The letter notes that new data elements in the proposal could provide sensitive business or participant information and that there also are data elements that can be reverse engineered to determine participant compensation or account balances under certain circumstances.
The ARA recommends that the agencies consider the potential for fraud and the disclosure of sensitive information that arises from the type of data being collected and made public through its Public Disclosure website (and the related Form 5500 Data Sets available through the EBSA website).
Requirement to Obtain Manual Signatures
The letter notes that under the proposal, the manual signature requirement — which applies to a plan administrator/plan sponsor when a service provider is signing on behalf of the plan administrator/sponsor and on the actuary of a defined benefit plan — may be imposed on even more parties.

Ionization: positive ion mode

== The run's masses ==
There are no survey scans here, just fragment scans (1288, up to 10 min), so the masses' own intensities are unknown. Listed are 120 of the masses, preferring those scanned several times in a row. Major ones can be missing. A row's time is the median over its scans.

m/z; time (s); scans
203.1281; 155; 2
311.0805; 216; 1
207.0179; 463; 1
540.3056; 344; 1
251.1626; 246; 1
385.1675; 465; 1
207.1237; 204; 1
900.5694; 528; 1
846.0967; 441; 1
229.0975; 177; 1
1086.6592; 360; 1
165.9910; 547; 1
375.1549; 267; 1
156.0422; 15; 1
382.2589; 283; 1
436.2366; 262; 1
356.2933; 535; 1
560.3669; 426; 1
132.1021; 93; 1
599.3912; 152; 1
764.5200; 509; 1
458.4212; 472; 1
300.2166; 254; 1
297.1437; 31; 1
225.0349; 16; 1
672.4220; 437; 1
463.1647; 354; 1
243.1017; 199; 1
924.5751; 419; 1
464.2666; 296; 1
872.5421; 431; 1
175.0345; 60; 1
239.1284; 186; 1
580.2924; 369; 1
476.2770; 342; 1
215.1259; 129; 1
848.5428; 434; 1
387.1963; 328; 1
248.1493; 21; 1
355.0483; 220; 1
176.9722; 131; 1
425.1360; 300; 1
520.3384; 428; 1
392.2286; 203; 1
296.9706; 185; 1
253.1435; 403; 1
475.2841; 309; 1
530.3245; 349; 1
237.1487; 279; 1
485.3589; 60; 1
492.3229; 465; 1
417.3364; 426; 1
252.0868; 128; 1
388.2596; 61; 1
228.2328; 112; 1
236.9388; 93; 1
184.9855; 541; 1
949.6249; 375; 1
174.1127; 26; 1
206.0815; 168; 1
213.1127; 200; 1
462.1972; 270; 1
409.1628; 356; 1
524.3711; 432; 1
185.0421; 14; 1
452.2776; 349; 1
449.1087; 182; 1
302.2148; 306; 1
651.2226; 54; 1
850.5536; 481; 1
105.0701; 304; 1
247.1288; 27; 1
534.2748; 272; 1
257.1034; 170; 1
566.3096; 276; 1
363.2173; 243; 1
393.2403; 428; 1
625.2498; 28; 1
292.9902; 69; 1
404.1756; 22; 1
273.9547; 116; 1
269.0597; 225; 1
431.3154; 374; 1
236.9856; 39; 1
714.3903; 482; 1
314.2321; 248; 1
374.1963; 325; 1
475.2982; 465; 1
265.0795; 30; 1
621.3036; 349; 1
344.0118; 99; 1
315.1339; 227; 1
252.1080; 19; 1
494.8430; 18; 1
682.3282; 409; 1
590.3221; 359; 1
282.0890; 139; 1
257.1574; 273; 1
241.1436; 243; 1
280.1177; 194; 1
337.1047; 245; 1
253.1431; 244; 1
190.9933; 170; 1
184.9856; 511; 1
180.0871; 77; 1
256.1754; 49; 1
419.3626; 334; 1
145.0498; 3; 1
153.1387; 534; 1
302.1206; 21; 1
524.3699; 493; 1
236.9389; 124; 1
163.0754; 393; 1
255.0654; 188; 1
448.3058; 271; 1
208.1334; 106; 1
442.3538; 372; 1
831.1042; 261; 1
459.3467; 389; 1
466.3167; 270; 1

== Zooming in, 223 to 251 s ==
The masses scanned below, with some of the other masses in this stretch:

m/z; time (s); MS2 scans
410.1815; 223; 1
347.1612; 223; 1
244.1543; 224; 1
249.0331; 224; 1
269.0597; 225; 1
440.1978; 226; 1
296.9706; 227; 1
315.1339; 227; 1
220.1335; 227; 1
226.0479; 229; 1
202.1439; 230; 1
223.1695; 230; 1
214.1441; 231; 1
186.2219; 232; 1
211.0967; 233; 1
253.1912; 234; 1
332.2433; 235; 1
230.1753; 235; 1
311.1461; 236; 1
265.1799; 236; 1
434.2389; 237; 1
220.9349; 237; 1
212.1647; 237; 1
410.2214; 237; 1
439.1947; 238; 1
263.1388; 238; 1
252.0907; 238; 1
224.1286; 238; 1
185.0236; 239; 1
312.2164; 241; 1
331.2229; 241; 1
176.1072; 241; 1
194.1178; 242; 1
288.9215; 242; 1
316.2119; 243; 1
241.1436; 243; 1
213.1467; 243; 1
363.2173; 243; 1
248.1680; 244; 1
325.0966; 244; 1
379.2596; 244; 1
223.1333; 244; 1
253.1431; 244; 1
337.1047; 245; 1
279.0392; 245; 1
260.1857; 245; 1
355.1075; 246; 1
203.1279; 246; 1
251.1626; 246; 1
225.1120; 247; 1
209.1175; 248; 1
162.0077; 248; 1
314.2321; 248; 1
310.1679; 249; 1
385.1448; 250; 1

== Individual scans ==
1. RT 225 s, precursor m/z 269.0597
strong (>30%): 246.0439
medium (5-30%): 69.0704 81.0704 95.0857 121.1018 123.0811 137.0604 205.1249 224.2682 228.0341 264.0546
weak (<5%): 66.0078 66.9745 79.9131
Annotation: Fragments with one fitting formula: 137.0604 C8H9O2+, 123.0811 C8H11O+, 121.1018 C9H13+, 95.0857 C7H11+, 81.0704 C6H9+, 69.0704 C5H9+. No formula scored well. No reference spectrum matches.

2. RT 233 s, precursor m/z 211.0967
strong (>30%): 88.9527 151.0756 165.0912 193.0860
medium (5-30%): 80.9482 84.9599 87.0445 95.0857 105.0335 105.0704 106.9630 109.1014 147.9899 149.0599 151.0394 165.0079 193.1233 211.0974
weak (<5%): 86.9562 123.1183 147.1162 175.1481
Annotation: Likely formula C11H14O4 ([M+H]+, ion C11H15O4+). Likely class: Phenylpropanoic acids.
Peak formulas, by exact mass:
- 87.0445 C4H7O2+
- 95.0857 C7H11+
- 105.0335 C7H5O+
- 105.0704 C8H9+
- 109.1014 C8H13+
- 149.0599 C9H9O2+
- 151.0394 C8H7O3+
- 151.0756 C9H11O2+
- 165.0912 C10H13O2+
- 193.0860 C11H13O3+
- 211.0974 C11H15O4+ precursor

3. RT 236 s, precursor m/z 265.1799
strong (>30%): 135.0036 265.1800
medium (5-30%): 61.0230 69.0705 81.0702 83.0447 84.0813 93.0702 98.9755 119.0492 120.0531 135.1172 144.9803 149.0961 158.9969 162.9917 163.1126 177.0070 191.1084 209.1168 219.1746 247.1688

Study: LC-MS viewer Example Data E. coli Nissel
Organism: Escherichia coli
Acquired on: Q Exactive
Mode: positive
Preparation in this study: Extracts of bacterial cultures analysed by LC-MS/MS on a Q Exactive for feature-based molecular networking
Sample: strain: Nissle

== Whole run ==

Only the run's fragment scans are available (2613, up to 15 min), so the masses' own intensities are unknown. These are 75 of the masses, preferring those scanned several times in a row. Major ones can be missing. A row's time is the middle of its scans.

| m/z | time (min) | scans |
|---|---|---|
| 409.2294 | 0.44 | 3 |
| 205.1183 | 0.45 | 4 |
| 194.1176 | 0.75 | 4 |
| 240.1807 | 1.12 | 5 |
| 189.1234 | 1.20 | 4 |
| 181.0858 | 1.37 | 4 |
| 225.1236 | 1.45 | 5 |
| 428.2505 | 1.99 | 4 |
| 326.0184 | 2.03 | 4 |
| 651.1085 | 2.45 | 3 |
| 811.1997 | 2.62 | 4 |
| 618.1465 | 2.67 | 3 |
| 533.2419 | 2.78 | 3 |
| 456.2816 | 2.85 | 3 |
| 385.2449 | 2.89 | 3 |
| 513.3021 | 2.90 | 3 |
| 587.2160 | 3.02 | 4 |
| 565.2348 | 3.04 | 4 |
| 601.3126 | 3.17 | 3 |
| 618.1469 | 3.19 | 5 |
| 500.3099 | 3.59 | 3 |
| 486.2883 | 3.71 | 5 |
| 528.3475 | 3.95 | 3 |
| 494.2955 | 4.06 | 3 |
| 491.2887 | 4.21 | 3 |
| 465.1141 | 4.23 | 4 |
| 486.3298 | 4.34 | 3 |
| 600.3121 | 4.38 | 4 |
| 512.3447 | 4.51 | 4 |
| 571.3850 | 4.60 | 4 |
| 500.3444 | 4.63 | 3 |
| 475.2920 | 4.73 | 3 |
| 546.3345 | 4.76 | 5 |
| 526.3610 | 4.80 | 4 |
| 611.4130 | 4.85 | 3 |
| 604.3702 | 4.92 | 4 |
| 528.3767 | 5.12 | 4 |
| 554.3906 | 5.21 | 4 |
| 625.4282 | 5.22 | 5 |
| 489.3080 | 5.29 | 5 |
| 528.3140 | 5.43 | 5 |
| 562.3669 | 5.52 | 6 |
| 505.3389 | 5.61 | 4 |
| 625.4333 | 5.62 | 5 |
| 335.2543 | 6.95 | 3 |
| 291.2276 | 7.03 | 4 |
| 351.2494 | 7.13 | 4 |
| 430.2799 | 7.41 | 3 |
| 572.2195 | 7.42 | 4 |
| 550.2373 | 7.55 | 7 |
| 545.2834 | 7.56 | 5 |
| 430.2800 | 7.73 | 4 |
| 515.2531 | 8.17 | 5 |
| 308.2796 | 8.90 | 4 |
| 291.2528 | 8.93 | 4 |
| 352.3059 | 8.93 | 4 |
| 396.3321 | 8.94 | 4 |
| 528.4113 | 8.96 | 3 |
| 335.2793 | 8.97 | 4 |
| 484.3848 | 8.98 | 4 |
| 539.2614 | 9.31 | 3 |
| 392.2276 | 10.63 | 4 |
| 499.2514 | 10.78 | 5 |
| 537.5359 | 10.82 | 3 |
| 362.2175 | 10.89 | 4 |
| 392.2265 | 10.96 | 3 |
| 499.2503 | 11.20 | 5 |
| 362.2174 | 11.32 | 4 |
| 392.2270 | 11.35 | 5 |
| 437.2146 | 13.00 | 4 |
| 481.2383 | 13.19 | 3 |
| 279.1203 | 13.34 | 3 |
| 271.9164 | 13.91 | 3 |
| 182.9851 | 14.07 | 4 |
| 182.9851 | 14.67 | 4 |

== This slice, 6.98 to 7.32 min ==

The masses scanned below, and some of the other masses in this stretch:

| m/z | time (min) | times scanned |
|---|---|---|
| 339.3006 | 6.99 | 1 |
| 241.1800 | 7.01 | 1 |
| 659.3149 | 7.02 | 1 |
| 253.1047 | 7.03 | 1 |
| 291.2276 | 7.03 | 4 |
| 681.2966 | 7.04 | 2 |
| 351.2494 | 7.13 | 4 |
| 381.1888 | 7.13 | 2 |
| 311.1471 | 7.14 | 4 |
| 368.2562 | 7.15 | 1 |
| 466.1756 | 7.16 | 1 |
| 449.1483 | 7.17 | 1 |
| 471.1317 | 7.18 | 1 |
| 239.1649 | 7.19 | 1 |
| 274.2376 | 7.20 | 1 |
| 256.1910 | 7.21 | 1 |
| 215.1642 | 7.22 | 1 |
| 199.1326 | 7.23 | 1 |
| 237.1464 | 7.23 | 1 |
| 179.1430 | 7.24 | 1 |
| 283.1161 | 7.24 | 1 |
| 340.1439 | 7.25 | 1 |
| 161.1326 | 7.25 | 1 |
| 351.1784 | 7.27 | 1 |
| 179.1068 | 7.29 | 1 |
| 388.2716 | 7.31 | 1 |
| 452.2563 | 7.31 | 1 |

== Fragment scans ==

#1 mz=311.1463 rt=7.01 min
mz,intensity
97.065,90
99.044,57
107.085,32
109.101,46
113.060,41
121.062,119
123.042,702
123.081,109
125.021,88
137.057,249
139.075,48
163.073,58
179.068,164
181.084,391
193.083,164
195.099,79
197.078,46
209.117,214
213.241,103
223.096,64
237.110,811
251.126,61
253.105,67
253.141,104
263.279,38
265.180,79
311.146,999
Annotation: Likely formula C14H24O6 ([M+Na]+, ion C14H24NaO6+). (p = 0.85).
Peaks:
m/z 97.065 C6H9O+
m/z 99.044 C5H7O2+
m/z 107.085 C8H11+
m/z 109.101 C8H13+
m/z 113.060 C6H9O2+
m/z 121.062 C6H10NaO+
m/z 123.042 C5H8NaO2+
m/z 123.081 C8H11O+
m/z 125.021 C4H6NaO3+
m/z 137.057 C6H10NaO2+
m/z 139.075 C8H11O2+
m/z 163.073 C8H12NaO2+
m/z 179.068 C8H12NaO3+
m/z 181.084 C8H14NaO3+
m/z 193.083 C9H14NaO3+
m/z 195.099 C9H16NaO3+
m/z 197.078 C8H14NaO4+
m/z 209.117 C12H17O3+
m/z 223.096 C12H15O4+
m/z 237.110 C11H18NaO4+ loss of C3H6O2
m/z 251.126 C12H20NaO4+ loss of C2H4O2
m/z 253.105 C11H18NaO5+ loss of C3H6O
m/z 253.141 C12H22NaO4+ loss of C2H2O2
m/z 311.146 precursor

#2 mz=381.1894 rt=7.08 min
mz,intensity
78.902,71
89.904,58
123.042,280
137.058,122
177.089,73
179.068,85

“This manual signature requirement imposes a burden which involves manual transmission of a document from the preparer to the signer and the manual return of the document from the signer to the preparer. This is a time consuming and costly process,” says the letter.
The ARA recommends that the agencies develop guidance to explicitly permit electronic signatures related to the processing of 401k Form 5500 series that comply with the United States Electronic Signatures in Global and National Commerce (ESIGN) Act and the Uniform Electronic Transactions Act (UETA).
The ARA recommends in the letter that the agencies hold a public hearing, conduct testing and provide additional time to survey and allow additional public comment “so that the information can be gathered in the least costly and burdensome manner.”